It's been an extremely tumultuous few weeks and months for many in the news media world. Fragmented audiences and the failure to find a sustainable economic model have forced a growing number of firms to downsize or close as Jonny Walfisz reports.
This week, Vice Media filed for Chapter 11 bankruptcy, potentially spelling the end of one of the most notable youth-oriented news organisations.
In April, the Pulitzer Prize-winning digital media outlet Buzzfeed News announced it was shutting down as part of a cost-cutting drive by its parent organisation. That same day, Insider laid off 10 per cent of its staff. The month prior, independent British media outlet gal-dem announced it was ceasing publication for financial reasons.
When news came through earlier this month that Vice Media might file for bankruptcy, there were fears another of the big new media giants was about to go a similar way. However, as the company officially files for Chapter 11 bankruptcy, deals are in the works to buy it out of its debt.
Masters of the universe
A consortium of lenders - Fortress Investment Group, Soros Fund Management and Monroe Capital - is buying Vice for about $225 million, in addition to taking on a significant amount of the company's debt. Other parties will be able to submit bids as well.
Vice said it expects the sale to be wrapped up in the next two to three months. It said that during the process its media brands will continue to produce content and the company will keep paying its employees and vendors.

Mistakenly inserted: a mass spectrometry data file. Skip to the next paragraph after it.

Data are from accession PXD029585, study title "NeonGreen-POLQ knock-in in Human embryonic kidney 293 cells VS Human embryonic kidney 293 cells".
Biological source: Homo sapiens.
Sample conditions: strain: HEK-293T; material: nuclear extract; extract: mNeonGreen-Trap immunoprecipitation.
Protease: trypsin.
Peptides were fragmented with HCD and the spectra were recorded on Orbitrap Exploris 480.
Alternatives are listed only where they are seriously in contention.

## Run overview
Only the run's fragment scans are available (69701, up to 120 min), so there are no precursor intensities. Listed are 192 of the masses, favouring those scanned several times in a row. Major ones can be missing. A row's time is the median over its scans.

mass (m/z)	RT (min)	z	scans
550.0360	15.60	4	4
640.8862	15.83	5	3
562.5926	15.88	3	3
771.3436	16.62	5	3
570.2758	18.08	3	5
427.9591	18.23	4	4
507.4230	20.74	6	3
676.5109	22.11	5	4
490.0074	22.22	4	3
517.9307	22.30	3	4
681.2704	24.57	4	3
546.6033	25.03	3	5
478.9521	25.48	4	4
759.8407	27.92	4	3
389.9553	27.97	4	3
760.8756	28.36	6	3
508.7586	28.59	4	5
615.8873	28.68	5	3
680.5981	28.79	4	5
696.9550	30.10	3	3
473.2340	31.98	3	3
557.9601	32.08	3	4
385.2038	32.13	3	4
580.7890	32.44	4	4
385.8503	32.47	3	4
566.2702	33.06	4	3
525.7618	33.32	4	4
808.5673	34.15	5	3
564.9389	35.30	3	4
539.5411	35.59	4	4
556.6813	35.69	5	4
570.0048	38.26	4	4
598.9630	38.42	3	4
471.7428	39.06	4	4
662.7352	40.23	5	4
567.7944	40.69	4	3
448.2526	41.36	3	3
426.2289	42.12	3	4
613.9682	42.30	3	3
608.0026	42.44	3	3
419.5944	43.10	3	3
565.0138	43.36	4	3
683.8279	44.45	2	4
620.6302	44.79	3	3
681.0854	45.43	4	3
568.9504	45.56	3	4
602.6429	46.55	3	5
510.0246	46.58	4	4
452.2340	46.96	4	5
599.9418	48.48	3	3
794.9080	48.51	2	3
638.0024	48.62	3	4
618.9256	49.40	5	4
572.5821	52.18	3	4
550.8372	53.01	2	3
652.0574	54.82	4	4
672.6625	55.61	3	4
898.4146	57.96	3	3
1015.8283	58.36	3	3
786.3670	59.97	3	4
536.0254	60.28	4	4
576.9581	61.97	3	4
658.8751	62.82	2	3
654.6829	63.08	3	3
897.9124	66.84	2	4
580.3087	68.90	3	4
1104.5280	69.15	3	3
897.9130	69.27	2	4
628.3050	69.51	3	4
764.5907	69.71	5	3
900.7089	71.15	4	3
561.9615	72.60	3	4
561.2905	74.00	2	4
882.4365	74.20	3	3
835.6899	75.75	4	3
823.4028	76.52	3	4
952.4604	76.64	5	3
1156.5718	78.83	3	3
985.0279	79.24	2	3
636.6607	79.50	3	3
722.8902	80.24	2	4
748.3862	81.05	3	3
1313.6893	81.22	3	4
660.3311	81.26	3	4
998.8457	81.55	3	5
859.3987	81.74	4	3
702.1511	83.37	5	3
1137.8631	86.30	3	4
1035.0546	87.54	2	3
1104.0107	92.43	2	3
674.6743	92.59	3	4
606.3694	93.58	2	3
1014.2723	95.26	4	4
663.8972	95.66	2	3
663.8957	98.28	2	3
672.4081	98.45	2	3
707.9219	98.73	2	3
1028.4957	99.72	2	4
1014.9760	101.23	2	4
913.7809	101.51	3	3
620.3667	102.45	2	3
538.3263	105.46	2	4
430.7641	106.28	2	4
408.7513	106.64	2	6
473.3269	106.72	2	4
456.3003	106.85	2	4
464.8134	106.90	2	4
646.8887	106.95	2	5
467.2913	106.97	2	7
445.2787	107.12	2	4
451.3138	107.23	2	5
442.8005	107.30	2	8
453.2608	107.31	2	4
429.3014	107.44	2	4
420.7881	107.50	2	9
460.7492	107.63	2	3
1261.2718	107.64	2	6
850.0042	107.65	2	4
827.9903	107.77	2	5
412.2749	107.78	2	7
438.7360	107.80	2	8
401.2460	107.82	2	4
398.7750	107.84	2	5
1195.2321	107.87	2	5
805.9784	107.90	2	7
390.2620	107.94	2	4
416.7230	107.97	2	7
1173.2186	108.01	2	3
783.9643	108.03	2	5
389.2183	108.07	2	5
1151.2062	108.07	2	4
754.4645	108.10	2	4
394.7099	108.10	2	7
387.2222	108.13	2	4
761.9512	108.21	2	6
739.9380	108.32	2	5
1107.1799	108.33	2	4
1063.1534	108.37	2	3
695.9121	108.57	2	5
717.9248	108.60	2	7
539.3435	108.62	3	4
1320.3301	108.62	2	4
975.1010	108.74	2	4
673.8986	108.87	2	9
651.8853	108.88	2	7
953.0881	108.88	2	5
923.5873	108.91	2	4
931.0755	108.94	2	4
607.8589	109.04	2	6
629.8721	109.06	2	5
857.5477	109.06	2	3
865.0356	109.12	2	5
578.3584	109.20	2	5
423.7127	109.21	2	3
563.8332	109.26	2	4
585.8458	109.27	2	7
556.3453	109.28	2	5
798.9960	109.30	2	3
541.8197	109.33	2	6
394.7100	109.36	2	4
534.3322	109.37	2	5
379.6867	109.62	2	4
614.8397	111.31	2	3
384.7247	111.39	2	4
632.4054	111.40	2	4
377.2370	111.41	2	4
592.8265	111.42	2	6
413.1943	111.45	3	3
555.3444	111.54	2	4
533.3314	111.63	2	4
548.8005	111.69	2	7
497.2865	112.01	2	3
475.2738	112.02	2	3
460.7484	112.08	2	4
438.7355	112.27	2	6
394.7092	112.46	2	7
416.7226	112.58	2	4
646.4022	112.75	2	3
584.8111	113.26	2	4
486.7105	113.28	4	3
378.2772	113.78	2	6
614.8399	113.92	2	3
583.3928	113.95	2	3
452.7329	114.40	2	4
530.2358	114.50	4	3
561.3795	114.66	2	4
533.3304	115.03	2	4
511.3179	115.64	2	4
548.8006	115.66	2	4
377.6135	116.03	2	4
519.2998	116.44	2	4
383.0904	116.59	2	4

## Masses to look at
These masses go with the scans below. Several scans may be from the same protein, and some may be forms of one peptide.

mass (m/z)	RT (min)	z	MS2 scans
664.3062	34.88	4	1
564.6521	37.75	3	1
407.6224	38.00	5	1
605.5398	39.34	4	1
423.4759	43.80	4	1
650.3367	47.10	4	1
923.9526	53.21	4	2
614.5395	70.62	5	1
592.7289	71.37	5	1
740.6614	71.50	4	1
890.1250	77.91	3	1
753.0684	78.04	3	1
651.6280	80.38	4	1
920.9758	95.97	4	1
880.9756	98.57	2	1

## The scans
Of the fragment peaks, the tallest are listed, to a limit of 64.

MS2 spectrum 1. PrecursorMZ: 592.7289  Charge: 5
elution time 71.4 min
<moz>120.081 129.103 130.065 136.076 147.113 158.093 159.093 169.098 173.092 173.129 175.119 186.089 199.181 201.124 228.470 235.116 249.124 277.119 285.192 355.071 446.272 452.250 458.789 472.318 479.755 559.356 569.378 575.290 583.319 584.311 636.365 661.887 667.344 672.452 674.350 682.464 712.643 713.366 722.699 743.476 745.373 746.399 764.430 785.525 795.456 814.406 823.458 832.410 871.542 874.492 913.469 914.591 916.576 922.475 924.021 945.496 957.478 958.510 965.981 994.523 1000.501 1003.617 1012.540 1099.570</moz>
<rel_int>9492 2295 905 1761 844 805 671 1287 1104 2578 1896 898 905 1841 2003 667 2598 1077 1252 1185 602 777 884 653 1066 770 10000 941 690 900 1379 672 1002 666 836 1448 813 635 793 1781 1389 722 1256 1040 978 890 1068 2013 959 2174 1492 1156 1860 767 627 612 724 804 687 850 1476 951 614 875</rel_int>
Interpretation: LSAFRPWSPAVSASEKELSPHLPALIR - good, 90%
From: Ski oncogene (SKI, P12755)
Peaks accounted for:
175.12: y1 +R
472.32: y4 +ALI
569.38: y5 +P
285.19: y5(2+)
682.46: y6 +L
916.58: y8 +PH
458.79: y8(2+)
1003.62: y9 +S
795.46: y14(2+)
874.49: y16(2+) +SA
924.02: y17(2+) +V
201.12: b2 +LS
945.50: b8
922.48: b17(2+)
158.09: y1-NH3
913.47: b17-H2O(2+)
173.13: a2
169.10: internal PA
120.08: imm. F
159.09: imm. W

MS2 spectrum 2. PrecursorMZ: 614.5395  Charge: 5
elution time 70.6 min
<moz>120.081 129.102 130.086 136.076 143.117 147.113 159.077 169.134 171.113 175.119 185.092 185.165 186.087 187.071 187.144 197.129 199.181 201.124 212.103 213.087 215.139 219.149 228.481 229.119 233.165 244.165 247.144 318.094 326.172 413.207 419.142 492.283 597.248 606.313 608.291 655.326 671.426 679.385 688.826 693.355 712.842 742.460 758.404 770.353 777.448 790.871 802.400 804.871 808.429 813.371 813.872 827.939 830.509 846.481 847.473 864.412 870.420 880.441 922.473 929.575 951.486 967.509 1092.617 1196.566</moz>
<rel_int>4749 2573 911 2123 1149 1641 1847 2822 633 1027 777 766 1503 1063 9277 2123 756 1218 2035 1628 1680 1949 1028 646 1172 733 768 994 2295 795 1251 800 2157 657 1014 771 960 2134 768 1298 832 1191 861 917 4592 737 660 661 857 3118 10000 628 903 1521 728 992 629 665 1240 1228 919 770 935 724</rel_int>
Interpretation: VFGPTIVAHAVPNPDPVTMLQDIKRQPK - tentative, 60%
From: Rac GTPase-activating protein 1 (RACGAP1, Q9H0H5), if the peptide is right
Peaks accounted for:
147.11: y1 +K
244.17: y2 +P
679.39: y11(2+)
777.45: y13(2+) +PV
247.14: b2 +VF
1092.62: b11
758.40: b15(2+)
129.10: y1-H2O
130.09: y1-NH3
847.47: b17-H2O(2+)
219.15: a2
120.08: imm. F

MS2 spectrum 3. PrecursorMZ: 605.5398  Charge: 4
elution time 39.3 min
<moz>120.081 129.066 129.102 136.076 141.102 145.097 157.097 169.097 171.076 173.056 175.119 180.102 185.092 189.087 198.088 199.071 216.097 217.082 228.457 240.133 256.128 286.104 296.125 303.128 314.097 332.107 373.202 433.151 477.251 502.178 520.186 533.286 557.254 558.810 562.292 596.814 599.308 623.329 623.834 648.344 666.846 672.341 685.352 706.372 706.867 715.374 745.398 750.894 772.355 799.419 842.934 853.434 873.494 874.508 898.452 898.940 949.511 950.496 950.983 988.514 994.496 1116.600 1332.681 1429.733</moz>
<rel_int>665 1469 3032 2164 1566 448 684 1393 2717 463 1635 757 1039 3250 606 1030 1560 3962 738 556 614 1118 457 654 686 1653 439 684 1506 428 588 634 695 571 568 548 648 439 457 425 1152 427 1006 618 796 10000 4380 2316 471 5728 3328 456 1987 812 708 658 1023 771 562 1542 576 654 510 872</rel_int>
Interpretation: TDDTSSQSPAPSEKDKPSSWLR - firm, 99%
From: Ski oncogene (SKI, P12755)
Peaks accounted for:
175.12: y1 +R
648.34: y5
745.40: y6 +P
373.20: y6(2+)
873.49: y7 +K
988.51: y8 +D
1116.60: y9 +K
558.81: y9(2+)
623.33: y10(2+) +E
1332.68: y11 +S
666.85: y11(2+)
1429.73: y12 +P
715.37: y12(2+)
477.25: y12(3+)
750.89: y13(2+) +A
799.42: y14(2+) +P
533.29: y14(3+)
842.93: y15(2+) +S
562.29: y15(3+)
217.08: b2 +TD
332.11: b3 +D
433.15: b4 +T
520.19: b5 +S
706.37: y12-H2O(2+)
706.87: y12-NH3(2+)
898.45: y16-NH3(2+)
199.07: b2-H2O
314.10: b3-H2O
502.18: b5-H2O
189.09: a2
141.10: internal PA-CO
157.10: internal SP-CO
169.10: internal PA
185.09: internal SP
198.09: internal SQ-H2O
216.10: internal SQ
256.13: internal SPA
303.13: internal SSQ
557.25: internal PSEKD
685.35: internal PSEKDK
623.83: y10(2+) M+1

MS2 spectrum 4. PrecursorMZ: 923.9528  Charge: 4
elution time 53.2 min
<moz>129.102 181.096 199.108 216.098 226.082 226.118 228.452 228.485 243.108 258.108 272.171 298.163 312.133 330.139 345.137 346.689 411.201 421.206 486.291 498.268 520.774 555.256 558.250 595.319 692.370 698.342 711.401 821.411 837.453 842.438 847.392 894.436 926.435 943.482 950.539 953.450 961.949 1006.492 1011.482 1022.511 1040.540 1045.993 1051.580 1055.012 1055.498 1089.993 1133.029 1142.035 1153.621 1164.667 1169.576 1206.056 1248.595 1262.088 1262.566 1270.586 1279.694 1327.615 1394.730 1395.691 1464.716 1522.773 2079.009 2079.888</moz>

Vice Media's roots date back to 1994, with the launch of Vice’s original punk magazine in Montreal. Vice soon moved to New York and built itself into a global media company.
Over the years, Vice developed a reputation for in-your-face journalism that covered daring stories around the world that particularly resonated with new, young audiences across digital platforms. The media company’s assets also include film and TV production, an in-house marketing agency, and brands such as Refinery 29 and Unbothered.
The media company has struggled to turn around profits in recent years. Monday's filings show that Vice has total outstanding debt of $834 million.
In 2017, Vice was valued at $5.7 billion. Now, however, most experts estimate the company is worth just a fraction of that, The New York Times reported earlier this month.
Monday's bankruptcy filing arrives just months after Nancy Dubuc announced that she would be stepping down as CEO of the company. Vice named longtime Vice executives Dixon and Lokhandwala as co-CEOs.
Dubuc replaced Vice co-founder Shane Smith in 2018, a turbulent time at Vice after a 2017 Times investigation uncovered rampant sexual harassment and misconduct at the company.
Digital advertising has plummeted this year, cutting into the profitability of major tech companies from Google to Facebook.
“Advertising is down across the board, so it’s a test for a lot of the digital publications,” Megan Duncan, assistant professor at Virginia Tech's School of Communication, told The Associated Press.
Duncan and others also noted the changing landscape of social media - a space where outlets like Vice once thrived in terms of reaching audiences.
“One of the things that I think really hurt Vice, and in turn BuzzFeed as well, is social media networks like Facebook changing their algorithms,” Jason Mollica, professor at American University’s School of Communication, said. “When you're not pulling in the numbers that you would expect advertising-wise, you're losing money."